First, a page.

To the letter: the Court’s approach when interpreting trust deeds

A recent decision in the Federal Court of Australia shows the importance of properly considering the particular wording used in a trust deed when exercising a power under it, and the adverse consequences that may flow if the rules of a trust are not followed to the letter.

 

This is something to keep in mind currently, as many rush to amend their trust deeds to exclude foreign persons as beneficiaries in order to avoid a land tax surcharge before the 31 December deadline.

The decision

The decision was Advance Holdings Pty Limited atf The Demian Trust v Commissioner of Taxation [2020] FCA 1479. One of the issues in the case was the Appointor's power to appoint a trustee, with the Court taking a strict approach as to the wording used in the trust deed.

The relevant clause was:

"The Principal may at any time by notice in writing to the Trustee remove from office any or all of the Trustees or Trustee for the time being of this Deed and may by Deed appoint a new Trustee in its or their place to be the Trustee"

The Appointor tried to use this power to appoint a company called Advanced Holdings to act as an additional trustee of the trust, however the Court took the view that the power in the trust deed "requires one or more trustees to be removed and, that having happened, permits one or more trustees to be appointed".

As no trustee was removed before Advanced Holdings was appointed as an additional trustee, the Court found that Advanced Holdings was never validly appointed as a trustee. On this basis, assets that were believed to be transferred to and held by Advanced Holdings as trustee of the trust were deemed to actually be held by Advanced Holdings in its own right and, as a result, income derived from the assets was assessable to Advanced Holdings as the taxpayer. The ability to distribute the income between the beneficiaries of the trust was lost, resulting in adverse tax consequences.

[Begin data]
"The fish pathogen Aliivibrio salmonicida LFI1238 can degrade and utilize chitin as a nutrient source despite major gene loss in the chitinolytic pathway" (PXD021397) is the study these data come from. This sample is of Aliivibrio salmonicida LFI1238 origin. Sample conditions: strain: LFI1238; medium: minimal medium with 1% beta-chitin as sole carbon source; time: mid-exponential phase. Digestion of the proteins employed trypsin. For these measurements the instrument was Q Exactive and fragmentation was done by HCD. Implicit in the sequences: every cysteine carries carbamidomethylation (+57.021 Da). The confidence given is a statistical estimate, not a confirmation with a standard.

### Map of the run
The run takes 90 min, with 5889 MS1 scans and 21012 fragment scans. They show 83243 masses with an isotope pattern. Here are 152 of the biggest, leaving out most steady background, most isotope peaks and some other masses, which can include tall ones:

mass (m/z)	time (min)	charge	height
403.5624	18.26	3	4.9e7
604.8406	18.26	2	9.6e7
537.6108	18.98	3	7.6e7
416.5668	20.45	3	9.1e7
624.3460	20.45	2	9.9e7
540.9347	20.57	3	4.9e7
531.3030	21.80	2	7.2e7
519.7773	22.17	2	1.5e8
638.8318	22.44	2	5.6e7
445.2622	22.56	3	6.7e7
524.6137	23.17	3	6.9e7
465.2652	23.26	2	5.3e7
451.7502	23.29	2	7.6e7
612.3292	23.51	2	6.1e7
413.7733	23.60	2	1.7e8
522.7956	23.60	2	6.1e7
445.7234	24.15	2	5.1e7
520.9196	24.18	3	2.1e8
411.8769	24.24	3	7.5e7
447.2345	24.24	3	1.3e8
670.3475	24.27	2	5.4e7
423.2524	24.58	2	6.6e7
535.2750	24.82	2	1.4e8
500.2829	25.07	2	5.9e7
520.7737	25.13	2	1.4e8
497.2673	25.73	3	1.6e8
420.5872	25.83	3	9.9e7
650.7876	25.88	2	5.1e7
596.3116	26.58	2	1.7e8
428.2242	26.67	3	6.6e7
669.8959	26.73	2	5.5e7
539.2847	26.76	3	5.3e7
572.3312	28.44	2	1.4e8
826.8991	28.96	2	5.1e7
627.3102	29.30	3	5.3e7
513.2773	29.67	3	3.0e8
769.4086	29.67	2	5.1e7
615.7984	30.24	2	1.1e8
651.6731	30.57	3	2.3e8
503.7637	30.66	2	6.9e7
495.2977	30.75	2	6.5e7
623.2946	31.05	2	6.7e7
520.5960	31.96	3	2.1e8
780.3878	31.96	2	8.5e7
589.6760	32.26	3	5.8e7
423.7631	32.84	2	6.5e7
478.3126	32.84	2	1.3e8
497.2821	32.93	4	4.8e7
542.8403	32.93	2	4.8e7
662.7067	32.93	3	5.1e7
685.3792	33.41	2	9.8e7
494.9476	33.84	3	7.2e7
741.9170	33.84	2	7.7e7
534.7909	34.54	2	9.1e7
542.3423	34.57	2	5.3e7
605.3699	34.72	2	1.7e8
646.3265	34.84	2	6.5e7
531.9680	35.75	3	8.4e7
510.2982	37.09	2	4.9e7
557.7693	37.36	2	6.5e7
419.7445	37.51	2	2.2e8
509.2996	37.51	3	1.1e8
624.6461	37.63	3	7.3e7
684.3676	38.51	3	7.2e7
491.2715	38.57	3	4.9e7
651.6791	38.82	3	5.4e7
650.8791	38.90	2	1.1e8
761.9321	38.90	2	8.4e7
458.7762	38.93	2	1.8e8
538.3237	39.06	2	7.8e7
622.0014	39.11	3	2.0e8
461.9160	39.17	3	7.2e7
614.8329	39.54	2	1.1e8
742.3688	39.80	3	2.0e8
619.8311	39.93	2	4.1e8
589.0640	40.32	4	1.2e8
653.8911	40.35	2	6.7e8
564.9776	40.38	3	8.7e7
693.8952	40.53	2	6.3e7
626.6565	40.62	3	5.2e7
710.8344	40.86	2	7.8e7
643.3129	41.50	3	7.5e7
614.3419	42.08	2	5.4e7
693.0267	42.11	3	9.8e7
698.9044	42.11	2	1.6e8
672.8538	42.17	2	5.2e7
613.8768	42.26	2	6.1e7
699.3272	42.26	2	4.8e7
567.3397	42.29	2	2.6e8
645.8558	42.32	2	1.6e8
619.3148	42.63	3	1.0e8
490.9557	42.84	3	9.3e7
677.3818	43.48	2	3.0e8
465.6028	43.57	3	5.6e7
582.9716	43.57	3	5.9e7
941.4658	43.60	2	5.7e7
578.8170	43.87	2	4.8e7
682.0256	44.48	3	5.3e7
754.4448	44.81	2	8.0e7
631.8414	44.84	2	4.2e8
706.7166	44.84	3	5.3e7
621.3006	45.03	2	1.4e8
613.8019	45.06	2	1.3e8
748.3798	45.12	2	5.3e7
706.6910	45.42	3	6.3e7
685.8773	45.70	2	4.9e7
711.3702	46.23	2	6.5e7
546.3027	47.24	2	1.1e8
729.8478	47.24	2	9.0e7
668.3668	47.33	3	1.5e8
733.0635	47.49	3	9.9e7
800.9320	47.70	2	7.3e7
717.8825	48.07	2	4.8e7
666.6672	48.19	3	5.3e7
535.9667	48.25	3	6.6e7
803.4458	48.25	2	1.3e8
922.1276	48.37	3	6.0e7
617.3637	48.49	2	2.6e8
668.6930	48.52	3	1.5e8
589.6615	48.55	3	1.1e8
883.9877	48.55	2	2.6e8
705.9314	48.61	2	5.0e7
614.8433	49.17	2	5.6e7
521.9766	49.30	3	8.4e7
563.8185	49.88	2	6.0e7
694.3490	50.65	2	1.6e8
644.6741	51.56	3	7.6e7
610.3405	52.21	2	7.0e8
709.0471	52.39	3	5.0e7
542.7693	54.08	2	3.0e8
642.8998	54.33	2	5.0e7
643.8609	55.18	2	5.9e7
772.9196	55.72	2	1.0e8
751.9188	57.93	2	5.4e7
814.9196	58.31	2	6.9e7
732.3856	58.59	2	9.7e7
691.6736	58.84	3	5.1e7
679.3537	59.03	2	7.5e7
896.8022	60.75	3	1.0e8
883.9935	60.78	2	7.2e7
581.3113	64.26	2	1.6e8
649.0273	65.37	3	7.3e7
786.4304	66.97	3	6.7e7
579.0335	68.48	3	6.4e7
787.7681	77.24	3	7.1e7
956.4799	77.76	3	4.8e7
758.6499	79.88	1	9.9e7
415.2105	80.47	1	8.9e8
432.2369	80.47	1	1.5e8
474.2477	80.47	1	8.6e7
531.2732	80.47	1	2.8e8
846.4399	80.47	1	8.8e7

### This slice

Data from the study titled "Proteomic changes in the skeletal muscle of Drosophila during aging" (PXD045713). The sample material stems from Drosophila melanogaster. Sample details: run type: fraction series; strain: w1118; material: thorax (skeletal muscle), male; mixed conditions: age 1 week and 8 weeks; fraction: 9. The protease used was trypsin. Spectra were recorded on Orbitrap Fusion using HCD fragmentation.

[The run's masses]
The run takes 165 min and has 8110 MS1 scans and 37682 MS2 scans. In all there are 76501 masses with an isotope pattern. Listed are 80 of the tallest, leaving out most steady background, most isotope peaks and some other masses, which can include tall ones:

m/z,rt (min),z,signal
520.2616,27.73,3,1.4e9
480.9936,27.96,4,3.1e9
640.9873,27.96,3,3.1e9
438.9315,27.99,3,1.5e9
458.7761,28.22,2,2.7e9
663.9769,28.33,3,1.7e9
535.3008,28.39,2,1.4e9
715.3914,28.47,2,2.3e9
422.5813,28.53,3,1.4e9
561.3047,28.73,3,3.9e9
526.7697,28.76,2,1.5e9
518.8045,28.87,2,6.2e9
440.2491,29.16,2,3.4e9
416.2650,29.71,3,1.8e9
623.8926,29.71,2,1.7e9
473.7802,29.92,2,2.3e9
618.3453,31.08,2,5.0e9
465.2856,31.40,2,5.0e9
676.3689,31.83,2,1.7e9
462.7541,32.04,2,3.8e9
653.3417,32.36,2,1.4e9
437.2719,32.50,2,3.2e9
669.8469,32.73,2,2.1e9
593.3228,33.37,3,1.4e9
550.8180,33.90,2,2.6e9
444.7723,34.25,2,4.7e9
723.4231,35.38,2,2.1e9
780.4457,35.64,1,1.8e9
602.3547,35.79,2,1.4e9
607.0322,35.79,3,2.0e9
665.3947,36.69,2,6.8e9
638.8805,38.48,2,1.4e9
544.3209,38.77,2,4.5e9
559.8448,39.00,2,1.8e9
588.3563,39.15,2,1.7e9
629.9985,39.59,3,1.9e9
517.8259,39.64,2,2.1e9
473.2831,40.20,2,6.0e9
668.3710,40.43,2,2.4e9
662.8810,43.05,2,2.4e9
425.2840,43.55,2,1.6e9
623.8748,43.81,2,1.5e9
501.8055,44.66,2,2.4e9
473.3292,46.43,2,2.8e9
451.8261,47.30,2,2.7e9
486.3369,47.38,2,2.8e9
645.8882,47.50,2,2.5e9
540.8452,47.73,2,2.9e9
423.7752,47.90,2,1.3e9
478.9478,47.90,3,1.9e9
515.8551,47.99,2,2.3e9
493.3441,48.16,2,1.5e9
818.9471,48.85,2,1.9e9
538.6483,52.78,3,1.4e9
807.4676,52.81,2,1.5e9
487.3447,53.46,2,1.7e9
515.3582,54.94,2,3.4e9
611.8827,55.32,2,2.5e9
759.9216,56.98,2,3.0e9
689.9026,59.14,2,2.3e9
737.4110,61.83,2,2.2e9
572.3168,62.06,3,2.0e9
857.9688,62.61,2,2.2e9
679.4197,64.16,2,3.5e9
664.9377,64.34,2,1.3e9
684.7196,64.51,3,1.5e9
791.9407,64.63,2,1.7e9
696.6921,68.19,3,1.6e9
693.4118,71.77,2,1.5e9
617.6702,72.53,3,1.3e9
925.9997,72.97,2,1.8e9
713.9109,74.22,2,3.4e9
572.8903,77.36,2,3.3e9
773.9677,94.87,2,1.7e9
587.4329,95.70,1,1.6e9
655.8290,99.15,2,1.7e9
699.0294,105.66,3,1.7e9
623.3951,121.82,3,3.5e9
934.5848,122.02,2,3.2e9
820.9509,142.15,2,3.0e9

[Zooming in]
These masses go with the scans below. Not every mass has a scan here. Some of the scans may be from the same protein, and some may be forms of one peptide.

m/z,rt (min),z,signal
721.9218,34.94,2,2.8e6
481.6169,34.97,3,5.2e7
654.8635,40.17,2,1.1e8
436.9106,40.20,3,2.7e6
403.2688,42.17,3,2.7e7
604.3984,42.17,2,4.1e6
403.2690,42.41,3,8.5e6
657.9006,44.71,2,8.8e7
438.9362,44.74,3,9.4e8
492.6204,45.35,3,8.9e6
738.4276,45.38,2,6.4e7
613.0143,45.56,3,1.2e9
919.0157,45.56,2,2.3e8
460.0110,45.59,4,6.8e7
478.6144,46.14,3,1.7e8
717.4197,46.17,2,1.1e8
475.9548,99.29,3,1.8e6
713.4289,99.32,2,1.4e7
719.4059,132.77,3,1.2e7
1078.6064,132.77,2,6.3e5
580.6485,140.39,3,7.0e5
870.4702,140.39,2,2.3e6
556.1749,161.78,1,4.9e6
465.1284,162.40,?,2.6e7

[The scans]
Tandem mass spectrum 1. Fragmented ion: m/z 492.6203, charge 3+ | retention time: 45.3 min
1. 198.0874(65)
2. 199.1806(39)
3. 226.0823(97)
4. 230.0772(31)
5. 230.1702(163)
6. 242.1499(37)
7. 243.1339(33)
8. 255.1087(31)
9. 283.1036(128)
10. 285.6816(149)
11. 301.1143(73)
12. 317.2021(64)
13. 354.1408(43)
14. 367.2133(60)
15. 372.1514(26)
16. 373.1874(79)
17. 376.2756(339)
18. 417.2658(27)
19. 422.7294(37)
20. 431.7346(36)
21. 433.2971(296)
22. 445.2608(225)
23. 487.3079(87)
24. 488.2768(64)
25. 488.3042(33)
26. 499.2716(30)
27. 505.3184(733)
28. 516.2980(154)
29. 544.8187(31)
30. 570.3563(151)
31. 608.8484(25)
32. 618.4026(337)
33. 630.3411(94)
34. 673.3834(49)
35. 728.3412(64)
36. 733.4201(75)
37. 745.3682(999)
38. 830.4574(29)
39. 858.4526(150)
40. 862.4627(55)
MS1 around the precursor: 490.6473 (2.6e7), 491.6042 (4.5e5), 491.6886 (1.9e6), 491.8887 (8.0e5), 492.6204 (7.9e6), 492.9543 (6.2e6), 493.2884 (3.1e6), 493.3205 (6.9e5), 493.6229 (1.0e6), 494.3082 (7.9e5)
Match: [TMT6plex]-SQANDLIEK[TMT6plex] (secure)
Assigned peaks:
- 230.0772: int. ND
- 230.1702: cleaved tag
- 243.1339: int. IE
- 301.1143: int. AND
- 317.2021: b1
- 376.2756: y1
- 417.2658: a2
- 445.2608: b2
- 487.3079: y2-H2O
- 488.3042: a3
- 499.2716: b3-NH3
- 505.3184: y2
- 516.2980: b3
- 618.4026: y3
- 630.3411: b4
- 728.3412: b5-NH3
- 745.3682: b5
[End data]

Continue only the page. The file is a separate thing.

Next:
An example of a recent trust deed we worked on

In a recent matter we worked on, a client asked us to amend a trust deed to exclude foreign persons as beneficiaries of the trust.

The relevant amendment clause in the trust deed was:

"The Trustee may at any time by deed vary any provision of this Deed."

We took the view that this power allowed the trustee to vary a provision already contained in the trust deed, but did not allow the trustee to add or remove a provision. As we were required to add a clause defining "foreign persons" as well as a clause excluding those foreign persons as beneficiaries of the trust, we first amended the amendment power to state that:

"The Trustee may at any time by deed vary any provision vary, revoke or add to the provisions of this Deed."

Only once the amendment power was varied did we proceed to add the relevant clauses required to exclude foreign persons as beneficiaries of the trust.

Key takeaway

Ultimately, the Advanced Holdings decision shows that the Court will take a strict approach when interpreting a trust deed, and highlights the need to seek expert advice as to the particular wording of a trust deed when exercising a power under it. This is particularly important in relation to significant trust decisions, such as removing and appointing trustees or amending a trust deed.

The Private Clients group at McCabe Curwood specialise in advising clients in relation to discretionary trusts, such as amendments to exclude foreign persons as beneficiaries to avoid paying the foreign person land tax surcharge.

We are here if you would like to discuss your trusts or any other concerns, so please feel free to contact one of the solicitors in our Private Clients group. Alternatively, you can email Terry McCabe, the Principal of the group, directly at terry.mccabe@mccabecurwood.com.au.  

Contributors

Tal Prigan Lawyer
Jacob Goodwin Law Clerk